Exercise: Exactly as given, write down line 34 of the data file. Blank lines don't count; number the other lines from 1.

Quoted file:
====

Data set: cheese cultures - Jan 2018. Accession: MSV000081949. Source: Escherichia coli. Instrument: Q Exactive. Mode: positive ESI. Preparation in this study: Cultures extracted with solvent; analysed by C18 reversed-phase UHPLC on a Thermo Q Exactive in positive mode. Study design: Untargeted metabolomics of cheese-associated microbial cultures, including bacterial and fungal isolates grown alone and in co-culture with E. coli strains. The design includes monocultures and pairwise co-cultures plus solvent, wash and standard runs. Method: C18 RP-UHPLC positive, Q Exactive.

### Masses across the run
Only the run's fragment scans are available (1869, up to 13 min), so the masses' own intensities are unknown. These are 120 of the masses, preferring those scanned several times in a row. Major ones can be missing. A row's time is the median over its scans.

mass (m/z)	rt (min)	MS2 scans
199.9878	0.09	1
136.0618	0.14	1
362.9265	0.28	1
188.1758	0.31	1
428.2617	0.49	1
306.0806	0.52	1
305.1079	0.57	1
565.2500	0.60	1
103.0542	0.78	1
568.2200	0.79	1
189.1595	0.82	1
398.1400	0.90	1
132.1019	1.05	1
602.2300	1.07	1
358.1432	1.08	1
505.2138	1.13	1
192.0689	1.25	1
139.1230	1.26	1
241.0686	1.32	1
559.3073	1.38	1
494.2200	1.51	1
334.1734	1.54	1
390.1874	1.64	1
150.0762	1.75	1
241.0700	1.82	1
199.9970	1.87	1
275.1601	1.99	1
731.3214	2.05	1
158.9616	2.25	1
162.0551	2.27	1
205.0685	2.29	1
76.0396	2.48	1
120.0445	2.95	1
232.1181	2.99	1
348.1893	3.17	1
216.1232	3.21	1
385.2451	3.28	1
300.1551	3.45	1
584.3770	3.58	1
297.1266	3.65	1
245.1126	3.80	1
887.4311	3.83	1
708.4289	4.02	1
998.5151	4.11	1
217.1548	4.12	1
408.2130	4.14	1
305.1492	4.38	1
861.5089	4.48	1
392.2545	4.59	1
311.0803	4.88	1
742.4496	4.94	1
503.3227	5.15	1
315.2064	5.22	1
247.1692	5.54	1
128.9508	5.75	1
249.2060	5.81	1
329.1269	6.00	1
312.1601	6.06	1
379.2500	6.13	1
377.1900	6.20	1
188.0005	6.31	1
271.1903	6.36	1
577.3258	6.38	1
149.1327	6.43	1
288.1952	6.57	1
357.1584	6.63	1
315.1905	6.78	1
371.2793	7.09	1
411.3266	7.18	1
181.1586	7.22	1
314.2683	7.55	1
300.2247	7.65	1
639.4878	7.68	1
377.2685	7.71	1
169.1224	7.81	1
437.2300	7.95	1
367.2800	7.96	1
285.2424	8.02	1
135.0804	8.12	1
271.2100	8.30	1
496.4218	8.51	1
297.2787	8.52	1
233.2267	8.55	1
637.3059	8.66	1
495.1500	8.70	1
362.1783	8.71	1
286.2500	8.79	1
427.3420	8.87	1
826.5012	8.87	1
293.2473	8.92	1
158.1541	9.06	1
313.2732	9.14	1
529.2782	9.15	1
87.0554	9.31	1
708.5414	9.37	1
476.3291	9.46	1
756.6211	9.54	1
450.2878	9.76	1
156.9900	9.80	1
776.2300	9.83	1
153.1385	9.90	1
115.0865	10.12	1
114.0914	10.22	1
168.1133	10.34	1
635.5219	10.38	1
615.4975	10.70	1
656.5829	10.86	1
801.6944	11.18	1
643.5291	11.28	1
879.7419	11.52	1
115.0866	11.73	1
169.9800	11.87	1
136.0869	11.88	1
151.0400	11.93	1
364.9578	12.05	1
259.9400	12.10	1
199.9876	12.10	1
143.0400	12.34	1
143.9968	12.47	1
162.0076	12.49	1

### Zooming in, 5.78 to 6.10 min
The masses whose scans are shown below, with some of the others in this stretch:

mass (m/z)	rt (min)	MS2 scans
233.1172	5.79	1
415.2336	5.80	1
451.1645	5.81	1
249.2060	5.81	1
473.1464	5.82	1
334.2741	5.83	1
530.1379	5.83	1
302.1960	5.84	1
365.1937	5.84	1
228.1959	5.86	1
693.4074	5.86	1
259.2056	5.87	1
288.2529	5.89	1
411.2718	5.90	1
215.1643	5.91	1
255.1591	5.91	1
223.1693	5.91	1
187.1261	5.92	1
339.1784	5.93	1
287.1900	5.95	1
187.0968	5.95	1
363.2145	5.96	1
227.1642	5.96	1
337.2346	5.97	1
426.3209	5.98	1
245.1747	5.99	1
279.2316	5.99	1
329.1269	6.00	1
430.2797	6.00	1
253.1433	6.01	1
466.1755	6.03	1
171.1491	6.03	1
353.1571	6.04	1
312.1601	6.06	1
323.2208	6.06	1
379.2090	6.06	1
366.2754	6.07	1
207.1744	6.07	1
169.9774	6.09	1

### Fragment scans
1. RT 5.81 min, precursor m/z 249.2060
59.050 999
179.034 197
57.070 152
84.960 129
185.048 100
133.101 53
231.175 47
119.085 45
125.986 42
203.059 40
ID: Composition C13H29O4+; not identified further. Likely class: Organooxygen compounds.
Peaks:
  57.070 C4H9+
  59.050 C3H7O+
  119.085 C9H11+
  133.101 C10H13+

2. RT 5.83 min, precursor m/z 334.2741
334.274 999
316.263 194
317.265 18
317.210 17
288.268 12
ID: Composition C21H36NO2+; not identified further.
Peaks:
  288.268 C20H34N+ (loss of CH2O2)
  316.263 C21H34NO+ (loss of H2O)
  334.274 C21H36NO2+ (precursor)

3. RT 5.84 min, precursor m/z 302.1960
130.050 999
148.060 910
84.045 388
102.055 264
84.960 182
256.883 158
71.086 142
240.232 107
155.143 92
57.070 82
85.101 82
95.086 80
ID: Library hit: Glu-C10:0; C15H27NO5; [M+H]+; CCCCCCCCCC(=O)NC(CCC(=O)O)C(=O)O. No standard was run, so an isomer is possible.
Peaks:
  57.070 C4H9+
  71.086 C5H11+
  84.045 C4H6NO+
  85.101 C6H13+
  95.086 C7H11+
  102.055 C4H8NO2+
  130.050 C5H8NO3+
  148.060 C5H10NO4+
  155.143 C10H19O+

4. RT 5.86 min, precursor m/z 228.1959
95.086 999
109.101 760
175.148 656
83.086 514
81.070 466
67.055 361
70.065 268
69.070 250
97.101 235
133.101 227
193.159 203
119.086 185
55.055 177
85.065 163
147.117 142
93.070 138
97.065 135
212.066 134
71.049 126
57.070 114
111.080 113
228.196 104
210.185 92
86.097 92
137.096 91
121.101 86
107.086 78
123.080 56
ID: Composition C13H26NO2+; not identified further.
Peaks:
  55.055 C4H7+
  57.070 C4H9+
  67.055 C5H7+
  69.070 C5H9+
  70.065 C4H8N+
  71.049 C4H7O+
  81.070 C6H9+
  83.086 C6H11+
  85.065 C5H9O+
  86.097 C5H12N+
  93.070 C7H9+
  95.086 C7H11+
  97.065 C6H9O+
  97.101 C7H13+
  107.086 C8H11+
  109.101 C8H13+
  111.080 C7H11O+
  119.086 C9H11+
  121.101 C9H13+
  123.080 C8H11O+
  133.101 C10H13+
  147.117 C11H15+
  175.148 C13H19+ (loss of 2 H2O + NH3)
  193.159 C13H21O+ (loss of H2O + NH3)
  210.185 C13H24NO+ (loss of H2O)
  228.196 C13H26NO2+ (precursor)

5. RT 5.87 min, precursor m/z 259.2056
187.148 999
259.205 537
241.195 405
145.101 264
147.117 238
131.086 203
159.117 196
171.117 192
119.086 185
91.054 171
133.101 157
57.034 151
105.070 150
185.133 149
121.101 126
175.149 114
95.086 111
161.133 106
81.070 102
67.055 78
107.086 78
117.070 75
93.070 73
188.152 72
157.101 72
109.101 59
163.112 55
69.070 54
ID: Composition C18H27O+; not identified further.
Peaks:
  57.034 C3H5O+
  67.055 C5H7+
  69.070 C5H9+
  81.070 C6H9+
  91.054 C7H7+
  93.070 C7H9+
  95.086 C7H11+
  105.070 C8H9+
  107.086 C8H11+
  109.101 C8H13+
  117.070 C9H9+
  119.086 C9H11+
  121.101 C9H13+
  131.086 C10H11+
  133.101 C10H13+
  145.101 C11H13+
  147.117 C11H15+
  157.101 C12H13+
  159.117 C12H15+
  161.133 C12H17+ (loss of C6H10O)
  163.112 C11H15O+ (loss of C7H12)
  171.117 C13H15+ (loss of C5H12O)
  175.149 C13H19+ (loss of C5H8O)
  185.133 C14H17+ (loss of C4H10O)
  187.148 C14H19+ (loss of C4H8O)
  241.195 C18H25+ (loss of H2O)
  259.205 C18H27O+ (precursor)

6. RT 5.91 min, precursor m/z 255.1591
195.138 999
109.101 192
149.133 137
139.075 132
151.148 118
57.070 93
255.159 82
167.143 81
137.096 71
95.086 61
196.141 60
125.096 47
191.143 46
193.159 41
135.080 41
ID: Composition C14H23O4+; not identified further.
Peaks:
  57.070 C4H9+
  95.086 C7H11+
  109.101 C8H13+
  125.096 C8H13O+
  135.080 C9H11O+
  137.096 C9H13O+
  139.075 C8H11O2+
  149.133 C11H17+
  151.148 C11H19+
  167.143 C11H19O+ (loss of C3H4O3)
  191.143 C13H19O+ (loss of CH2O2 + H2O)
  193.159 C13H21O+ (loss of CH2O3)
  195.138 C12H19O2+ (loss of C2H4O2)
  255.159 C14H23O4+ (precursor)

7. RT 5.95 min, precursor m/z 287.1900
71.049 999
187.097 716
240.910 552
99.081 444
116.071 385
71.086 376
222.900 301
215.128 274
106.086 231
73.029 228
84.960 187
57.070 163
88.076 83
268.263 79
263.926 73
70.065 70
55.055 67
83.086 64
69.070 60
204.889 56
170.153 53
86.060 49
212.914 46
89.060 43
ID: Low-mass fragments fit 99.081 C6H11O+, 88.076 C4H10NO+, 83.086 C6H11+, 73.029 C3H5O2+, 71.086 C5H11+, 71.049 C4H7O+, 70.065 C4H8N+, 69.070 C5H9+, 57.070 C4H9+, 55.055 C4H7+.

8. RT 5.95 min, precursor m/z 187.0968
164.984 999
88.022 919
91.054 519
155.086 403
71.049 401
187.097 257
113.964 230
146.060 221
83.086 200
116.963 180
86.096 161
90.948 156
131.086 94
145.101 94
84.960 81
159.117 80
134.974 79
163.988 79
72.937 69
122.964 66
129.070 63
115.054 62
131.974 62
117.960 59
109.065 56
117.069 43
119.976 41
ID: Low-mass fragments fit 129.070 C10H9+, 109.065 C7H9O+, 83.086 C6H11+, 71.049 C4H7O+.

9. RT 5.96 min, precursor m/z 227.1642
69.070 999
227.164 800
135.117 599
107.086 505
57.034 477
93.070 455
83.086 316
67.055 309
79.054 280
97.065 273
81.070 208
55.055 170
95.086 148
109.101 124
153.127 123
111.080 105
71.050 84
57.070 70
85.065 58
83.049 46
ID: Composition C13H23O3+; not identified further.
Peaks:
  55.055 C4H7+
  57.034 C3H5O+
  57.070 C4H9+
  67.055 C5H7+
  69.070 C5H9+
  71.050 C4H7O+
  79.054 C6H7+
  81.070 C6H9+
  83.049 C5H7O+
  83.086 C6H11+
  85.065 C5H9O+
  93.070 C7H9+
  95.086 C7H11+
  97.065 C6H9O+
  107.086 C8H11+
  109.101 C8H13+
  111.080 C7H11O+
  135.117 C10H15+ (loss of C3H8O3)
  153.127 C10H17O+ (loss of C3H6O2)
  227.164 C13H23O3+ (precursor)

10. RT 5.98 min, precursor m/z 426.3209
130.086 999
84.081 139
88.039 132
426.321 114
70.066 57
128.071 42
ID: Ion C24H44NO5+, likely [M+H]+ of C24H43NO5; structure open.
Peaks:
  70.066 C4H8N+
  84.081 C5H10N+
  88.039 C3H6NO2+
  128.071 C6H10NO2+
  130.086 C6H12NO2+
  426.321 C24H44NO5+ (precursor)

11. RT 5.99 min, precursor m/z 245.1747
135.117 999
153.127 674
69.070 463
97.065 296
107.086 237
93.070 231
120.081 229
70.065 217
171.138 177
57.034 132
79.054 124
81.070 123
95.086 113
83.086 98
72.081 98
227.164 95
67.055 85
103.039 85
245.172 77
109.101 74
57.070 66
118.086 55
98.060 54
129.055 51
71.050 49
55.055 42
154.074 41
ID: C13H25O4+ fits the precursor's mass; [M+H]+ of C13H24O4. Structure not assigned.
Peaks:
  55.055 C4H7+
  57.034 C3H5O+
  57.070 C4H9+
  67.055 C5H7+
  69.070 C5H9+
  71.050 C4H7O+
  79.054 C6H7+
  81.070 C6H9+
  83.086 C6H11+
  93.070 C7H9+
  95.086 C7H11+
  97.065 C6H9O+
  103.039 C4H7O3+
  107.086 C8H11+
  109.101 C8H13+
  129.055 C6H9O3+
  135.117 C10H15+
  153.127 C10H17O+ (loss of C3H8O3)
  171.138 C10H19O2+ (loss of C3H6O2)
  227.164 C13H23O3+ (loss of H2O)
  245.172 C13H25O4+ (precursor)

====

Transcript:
162.0551	2.27	1